A 54-year-old man presented with ataxic gait and alteration of mental state. Two days later he worsened, responding only to noxious stimulation. Changes in his respiration pattern, bilateral facial weakness, and tetraplegia with bilateral Babinski’s sign developed. We observed a pinpoint pupil with sluggish light reflex, without corneal reflex and oculocephalic reflex. An endotracheal tube was then inserted, after which time excessive bilateral sweating of the face was noted, with large drops of sweat dripping continuously from his forehead, nose, and orbit. MRI revealed a basilar artery thrombosis, bilateral cerebellar infarct with swelling, bilateral pontine infarct, and a right posterior cerebral artery (PCA) infarct (Fig 2⇓). The patient was afebrile, electrolytes were normal, and cardiac arrhythmia was not observed. Respiratory arrest developed 2 days later. The bilateral hyperhidrosis of the face persisted until his death 2 days after the aggravation of stroke.
A 60-year-old man presented with vertigo, ataxic gait, horizontal nystagmus, left-sided hypesthesia, left-sided weakness with Babinski’s sign, and left-sided cerebellar dysfunction. Two days later unilateral hyperhidrosis was prominent on the forehead, face, palm of the hand, and sole of the foot on the left. The patient had no ptosis, anisocoria, or fever. MRI revealed a small infarct of the right medulla oblongata (Fig 3⇓). No ECG or electrolyte abnormalities were reported. The unilateral hyperhidrosis gradually disappeared over the next 7 days.
A 64-year-old man presented with right-sided hypesthesia, right hemihyperhidrosis, and difficulty in swallowing. Four days before admission he had suddenly developed right-sided hypesthesia. One day later he observed right-sided hyperhidrosis with large beads of sweat on the face, arm, and leg. He was admitted because of difficulty in swallowing, which developed the day before admission. The patient had no ptosis, anisocoria, or fever. Serum electrolytes and ECG were normal. MRI showed an infarct of the left medulla oblongata (Fig 4⇓). The right-sided hyperhidrosis resolved itself in 1 month.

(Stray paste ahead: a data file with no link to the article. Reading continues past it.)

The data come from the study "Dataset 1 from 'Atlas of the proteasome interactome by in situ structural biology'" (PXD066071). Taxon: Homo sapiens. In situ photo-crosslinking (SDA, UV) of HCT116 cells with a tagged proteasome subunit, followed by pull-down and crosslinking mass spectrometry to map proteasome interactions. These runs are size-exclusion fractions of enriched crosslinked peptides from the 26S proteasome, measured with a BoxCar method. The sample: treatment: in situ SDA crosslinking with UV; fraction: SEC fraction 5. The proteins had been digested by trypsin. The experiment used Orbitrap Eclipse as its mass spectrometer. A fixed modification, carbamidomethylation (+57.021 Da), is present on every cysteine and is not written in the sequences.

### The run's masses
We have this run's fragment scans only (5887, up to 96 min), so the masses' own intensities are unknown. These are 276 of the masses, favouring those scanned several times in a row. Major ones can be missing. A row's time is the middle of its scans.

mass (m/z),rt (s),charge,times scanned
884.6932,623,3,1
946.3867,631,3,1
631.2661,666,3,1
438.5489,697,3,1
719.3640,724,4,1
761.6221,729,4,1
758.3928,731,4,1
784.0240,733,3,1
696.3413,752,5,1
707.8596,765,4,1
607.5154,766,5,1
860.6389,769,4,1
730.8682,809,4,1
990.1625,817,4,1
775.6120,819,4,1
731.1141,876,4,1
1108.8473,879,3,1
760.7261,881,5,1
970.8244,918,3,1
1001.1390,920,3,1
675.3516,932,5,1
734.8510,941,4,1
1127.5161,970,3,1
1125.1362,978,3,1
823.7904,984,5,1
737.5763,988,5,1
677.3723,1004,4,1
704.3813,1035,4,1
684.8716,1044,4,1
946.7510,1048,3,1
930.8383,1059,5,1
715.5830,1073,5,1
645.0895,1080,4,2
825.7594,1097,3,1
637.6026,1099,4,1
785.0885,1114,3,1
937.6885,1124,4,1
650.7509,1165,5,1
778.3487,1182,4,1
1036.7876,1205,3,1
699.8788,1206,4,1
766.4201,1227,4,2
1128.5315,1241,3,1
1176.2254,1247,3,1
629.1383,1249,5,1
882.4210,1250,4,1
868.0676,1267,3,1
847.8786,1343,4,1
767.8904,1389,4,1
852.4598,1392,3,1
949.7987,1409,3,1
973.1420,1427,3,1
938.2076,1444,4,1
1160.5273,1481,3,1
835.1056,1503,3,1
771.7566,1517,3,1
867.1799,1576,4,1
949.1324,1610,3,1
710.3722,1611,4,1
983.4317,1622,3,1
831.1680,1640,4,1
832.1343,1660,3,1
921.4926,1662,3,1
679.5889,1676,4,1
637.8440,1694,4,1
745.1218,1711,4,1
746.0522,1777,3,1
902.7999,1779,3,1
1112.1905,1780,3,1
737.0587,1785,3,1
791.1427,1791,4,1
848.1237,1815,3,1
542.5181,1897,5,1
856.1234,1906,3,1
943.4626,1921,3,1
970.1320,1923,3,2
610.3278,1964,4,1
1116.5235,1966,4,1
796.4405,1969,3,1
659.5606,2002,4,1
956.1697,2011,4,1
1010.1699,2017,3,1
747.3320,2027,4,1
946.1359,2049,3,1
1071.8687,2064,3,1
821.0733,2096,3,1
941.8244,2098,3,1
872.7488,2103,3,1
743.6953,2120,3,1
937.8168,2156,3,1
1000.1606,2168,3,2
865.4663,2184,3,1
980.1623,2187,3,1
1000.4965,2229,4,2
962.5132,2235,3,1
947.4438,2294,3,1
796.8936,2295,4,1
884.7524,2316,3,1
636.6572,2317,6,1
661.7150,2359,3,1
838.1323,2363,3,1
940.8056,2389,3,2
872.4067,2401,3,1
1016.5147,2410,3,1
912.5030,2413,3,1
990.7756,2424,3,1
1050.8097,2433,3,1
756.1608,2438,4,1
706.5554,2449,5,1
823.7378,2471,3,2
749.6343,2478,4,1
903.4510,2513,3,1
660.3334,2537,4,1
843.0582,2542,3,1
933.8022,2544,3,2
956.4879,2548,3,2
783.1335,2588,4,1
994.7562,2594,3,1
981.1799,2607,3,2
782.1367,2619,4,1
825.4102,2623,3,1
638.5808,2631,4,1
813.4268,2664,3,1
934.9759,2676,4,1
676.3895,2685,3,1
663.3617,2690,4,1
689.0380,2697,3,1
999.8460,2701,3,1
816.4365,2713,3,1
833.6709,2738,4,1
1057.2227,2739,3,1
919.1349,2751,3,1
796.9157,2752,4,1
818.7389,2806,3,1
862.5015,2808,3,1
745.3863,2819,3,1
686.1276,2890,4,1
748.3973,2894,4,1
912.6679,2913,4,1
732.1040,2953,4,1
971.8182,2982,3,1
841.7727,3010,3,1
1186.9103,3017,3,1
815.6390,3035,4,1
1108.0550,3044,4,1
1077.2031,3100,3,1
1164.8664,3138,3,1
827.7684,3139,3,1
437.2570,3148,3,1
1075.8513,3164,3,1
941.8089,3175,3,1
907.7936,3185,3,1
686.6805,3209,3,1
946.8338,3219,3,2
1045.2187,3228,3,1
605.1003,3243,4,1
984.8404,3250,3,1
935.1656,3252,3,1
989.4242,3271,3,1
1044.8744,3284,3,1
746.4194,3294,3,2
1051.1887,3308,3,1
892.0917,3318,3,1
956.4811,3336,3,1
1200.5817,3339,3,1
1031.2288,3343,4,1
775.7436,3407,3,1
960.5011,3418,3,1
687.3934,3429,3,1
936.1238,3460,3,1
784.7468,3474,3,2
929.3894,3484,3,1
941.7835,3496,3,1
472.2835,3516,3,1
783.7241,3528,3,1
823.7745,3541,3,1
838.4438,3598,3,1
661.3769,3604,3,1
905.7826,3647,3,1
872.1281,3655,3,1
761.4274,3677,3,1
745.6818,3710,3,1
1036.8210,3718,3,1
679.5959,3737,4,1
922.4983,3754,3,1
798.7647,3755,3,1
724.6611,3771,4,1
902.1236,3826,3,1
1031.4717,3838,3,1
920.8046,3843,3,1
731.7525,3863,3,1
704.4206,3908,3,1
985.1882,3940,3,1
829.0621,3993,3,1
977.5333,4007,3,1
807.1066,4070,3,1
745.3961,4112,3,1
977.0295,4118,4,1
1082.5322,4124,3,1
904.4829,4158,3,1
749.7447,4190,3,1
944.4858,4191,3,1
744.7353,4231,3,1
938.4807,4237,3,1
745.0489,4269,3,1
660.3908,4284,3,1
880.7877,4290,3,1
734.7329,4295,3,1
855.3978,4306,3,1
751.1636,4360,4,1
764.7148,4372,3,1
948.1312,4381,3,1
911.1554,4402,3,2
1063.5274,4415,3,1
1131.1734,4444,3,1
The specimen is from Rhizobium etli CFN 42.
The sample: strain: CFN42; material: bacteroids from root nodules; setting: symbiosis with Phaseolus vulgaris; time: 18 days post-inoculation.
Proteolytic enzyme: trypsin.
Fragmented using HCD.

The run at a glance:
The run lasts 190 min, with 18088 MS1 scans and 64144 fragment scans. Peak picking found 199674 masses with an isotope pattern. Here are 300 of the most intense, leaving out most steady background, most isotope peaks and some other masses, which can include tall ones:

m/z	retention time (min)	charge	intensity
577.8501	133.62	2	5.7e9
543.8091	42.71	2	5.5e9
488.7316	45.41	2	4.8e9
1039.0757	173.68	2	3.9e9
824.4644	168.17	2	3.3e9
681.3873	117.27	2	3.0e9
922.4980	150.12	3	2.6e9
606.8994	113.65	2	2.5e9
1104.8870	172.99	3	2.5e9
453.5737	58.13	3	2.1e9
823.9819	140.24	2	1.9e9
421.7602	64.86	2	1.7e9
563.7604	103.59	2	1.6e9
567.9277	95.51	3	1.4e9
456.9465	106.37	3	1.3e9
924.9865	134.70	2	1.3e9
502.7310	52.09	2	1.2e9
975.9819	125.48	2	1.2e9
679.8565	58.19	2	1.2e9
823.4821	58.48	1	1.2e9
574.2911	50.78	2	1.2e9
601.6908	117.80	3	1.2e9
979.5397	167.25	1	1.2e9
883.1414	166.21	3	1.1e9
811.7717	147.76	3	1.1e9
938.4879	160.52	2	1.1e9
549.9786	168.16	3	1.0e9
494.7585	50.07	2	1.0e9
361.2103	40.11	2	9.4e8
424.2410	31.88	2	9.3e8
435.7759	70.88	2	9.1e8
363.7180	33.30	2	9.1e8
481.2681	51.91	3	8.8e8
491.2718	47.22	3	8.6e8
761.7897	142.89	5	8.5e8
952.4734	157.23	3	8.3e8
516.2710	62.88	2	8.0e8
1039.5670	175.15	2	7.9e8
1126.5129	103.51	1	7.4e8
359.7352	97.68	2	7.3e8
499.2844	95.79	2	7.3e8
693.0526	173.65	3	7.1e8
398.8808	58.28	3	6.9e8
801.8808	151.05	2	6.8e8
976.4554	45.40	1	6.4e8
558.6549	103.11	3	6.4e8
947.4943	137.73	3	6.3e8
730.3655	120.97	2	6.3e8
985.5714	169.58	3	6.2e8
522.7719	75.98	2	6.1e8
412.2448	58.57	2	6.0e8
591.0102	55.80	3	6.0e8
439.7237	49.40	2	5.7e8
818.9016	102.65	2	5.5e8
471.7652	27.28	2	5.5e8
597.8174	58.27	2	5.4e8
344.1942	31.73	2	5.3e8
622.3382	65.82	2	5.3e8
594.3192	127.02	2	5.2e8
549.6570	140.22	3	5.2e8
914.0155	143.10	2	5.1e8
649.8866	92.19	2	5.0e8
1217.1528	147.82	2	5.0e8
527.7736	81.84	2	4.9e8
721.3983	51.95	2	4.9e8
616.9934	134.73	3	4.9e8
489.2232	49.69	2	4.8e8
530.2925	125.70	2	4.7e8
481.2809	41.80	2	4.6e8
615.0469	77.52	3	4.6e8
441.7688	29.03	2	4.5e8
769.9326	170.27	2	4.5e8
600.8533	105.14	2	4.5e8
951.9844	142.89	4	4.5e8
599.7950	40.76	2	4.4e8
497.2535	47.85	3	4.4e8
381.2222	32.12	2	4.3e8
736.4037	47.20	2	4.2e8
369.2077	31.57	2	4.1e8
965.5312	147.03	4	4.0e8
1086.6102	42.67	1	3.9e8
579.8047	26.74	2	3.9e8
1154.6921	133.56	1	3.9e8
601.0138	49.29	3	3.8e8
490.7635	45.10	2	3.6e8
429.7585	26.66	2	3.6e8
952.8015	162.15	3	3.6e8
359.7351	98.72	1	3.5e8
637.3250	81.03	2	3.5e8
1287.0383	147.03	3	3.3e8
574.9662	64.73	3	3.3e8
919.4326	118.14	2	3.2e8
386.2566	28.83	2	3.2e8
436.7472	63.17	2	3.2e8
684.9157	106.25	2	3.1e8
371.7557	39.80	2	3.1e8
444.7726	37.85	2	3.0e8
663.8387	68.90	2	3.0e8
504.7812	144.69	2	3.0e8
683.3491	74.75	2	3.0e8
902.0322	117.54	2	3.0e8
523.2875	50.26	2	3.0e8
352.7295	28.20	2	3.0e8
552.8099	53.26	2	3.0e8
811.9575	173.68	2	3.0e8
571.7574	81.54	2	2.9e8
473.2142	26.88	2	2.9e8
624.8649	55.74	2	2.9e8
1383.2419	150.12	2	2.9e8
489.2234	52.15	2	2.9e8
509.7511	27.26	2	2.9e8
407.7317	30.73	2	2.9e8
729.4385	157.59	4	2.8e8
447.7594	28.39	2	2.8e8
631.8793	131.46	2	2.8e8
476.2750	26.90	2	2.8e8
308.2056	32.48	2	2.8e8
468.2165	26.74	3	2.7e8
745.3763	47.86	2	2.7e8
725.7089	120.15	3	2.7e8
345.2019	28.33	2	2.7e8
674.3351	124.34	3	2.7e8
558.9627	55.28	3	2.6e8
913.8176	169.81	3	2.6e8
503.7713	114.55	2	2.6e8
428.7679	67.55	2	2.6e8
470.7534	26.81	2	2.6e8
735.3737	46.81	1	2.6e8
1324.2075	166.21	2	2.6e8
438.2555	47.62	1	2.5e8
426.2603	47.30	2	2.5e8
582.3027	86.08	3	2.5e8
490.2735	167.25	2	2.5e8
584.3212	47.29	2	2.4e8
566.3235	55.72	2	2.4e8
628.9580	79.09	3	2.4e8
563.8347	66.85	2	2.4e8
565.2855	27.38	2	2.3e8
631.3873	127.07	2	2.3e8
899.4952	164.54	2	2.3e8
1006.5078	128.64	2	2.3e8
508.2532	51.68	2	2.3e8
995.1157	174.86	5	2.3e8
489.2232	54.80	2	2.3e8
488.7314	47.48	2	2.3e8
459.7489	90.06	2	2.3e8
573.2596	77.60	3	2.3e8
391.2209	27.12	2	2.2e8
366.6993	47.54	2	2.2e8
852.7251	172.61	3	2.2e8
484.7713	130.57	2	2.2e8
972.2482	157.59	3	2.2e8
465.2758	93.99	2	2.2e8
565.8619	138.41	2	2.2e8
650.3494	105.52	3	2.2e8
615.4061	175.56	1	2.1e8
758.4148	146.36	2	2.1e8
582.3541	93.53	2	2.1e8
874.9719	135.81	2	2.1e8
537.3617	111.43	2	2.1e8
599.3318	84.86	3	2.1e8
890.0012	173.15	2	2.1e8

Excessive sweating (hyperhidrosis) after stroke has been reported in many lesions of the cerebral hemisphere,1 2 3 4 hypothalamus,5 pons,6 7 8 and spinal cord.9 Appenzeller4 described a patient with a pathologically demonstrated opercular infarction who had unilateral hyperhidrosis, ptosis, miosis, and hemiplegia on the side contralateral to the infarction. Labar et al3 observed profuse unilateral hyperhidrosis not only in patients with large infarctions involving both superficial and deep structures but also in those with smaller infarctions of the opercular cortex. In our series, two patients (cases 1 and 2), both with a large MCA infarction, showed this phenomenon. Sakashita et al5 reported that a patient with hemorrhagic infarctions in the left basal ganglia, internal capsule, thalamus, hypothalamus, and medial part of the cerebral peduncle had contralateral persistent hyperhidrosis for more than 2 months. We found three reported cases of excessive sweating associated with brain stem infarction that involved the basis pontis6 7 or the inner part of the pontine tegmentum extending to the basis pontis.8 In one of our patients (case 3), the infarction demonstrated by MRI involved the bilateral pons and cerebellum and the right PCA territory as a result of basilar artery thrombosis. We observed contralateral hemihyperhidrosis in two patients (cases 4 and 5) with medullary infarction. One patient with hemiparesis had a lesion of the anterior portion of the upper medulla and the lateral-superficial portion of middle medulla; the other without hemiparesis had a lesion of the posterolateral and anterior portions of the middle medulla. Severe constant symmetrical hyperhidrosis below the ninth thoracic dermatome was reported in a patient with a spinal cord lesion caused by a bilateral pyramidal tract lesion.9